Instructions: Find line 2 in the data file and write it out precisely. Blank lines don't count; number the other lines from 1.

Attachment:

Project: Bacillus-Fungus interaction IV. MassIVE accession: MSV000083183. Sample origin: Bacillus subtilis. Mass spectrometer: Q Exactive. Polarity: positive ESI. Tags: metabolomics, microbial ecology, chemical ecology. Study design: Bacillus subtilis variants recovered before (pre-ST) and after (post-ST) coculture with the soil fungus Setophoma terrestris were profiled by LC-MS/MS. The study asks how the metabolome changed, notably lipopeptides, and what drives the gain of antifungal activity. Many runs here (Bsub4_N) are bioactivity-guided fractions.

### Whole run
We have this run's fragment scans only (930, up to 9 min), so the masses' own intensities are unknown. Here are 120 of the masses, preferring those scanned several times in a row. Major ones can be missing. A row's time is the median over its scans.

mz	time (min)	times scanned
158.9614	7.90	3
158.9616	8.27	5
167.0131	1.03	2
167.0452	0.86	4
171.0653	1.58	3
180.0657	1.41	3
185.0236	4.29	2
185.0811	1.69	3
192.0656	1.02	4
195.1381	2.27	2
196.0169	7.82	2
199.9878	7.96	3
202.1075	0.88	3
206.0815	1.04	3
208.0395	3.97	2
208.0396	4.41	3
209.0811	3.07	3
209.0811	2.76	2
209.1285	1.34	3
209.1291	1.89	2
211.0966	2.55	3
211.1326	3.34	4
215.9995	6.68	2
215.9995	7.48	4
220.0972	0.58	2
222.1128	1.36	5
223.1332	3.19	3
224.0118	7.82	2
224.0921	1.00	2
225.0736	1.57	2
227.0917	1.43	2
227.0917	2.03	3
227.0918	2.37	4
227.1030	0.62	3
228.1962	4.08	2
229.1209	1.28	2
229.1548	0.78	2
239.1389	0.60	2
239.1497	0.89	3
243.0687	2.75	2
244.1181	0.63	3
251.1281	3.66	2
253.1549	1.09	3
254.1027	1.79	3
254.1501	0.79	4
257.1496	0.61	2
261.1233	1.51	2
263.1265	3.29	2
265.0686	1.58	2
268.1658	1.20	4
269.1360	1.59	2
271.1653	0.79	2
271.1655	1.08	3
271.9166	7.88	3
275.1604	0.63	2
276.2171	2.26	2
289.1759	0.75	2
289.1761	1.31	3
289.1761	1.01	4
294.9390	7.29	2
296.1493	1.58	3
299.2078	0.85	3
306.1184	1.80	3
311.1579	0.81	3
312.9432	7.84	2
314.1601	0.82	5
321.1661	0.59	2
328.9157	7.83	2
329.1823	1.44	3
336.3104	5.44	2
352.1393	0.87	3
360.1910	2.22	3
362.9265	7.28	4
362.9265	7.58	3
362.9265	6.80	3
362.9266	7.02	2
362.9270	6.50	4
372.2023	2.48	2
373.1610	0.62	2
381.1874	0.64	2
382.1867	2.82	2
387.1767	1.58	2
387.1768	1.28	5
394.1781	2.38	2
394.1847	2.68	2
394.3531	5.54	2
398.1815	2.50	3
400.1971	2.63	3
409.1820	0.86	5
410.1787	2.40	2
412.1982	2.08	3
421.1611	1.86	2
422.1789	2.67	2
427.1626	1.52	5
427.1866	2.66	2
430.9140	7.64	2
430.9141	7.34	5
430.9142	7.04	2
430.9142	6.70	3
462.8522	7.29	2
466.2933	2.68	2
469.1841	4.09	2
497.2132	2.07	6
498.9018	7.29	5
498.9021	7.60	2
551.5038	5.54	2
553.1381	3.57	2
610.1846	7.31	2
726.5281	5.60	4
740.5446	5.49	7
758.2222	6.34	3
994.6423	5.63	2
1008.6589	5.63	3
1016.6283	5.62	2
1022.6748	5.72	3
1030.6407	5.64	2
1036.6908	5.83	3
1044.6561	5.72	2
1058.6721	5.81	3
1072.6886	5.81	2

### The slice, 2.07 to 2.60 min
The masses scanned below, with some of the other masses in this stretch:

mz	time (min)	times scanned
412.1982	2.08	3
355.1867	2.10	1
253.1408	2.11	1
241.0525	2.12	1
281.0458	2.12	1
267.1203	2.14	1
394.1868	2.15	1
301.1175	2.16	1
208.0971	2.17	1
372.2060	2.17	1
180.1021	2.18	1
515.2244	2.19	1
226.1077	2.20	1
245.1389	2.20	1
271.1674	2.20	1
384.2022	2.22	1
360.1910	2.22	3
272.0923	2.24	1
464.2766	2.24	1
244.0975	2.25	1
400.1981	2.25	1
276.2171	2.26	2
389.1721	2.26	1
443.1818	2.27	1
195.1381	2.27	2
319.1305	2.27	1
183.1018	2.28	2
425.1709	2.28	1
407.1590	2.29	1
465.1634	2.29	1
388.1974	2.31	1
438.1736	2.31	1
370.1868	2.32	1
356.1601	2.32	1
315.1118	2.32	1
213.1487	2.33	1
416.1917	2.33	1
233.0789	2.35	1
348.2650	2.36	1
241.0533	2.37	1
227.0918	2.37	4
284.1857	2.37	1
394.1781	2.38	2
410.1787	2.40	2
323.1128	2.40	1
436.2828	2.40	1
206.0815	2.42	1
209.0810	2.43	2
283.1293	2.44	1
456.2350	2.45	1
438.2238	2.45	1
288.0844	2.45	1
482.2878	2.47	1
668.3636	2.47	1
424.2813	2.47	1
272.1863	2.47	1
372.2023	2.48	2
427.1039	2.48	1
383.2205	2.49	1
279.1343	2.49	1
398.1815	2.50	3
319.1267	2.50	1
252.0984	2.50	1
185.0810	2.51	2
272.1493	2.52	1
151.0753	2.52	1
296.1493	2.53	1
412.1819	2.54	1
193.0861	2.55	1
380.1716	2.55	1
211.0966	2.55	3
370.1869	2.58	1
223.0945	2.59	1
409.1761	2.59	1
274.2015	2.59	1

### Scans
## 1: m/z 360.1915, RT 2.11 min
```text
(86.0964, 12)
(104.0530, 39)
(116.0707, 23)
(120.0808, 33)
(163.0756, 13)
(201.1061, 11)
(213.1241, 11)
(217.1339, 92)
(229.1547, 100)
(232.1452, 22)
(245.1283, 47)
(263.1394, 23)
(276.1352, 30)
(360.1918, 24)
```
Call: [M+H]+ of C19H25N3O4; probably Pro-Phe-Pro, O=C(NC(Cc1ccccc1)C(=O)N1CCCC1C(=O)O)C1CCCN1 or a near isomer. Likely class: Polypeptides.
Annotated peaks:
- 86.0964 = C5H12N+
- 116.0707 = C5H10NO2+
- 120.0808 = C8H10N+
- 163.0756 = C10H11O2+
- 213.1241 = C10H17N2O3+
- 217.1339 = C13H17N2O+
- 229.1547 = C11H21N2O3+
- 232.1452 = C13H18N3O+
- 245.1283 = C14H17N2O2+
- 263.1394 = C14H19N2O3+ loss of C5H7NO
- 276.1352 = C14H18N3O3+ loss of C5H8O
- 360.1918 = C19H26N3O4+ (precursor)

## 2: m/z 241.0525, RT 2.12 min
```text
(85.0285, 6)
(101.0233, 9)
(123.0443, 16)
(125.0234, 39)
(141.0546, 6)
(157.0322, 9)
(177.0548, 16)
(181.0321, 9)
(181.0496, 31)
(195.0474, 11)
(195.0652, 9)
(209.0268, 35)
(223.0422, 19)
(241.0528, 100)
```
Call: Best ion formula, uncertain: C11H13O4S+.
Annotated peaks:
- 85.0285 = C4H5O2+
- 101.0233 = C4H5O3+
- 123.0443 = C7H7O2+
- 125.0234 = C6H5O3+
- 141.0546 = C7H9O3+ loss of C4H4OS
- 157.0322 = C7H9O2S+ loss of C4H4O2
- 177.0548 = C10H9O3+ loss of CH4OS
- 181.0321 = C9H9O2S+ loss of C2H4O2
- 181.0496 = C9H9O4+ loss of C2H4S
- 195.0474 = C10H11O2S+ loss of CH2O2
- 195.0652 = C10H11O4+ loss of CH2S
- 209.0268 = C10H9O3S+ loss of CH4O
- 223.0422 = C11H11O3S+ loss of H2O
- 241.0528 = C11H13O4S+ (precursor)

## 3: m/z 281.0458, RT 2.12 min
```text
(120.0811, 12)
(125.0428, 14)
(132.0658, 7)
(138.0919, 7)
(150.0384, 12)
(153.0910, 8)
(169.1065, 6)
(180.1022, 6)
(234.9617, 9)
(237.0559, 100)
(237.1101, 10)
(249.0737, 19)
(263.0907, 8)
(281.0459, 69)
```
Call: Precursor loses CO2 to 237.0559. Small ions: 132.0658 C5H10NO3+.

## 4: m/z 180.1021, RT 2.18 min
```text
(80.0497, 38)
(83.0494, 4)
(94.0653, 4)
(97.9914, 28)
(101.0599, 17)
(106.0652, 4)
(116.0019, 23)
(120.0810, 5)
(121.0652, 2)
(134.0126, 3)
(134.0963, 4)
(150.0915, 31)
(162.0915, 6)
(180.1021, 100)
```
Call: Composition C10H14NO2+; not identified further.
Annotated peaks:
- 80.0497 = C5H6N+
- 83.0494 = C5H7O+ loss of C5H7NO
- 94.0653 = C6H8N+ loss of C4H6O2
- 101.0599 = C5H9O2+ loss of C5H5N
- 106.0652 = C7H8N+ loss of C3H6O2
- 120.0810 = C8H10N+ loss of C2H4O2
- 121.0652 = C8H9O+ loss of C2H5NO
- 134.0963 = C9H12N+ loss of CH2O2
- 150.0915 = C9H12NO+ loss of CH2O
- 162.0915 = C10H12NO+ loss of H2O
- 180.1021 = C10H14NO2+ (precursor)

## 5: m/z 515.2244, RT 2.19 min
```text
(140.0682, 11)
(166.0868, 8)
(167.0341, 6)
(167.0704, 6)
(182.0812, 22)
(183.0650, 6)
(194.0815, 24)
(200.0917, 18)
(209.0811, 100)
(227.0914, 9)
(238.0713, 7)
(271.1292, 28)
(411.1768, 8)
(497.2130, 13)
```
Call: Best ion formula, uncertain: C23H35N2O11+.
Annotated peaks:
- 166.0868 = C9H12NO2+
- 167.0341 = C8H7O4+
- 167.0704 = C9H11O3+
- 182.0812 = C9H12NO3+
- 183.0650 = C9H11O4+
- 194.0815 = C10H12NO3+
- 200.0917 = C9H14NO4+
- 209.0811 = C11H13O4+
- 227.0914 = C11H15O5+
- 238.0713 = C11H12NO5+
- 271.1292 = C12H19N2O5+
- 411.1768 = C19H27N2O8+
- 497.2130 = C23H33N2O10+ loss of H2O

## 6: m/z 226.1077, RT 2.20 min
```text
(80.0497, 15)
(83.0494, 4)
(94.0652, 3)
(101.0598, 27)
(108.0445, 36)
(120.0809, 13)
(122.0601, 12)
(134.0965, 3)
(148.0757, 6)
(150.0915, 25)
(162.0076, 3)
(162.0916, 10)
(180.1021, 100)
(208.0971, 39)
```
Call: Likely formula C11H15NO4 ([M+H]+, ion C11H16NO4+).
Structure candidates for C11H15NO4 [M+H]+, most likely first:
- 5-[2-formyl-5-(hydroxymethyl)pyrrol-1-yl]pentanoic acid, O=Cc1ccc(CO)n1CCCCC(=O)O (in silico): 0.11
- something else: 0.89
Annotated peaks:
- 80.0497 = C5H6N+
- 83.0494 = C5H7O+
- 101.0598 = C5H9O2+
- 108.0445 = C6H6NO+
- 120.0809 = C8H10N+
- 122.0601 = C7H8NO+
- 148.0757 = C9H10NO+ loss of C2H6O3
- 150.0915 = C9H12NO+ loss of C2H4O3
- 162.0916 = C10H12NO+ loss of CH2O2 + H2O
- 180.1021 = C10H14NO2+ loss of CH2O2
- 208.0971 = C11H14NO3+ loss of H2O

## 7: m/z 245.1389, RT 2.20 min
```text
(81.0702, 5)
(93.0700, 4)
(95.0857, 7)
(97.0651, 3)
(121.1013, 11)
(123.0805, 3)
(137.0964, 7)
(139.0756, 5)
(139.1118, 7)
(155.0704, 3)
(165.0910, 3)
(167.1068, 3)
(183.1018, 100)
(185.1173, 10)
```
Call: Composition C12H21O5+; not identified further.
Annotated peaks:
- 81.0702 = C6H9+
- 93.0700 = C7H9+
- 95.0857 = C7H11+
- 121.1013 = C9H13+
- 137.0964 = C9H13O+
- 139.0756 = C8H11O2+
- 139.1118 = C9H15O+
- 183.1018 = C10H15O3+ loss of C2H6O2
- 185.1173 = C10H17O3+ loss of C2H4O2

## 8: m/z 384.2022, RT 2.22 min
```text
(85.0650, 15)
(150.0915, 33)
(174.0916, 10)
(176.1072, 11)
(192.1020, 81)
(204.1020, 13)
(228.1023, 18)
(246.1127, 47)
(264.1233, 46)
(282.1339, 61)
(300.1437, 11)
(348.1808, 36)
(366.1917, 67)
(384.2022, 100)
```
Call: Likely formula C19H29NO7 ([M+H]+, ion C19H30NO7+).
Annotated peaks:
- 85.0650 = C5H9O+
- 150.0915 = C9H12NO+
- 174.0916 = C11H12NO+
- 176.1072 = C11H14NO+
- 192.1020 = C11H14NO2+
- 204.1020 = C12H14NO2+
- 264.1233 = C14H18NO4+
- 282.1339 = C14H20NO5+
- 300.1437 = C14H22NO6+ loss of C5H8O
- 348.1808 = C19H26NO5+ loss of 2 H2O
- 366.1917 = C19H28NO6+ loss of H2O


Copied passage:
### Whole run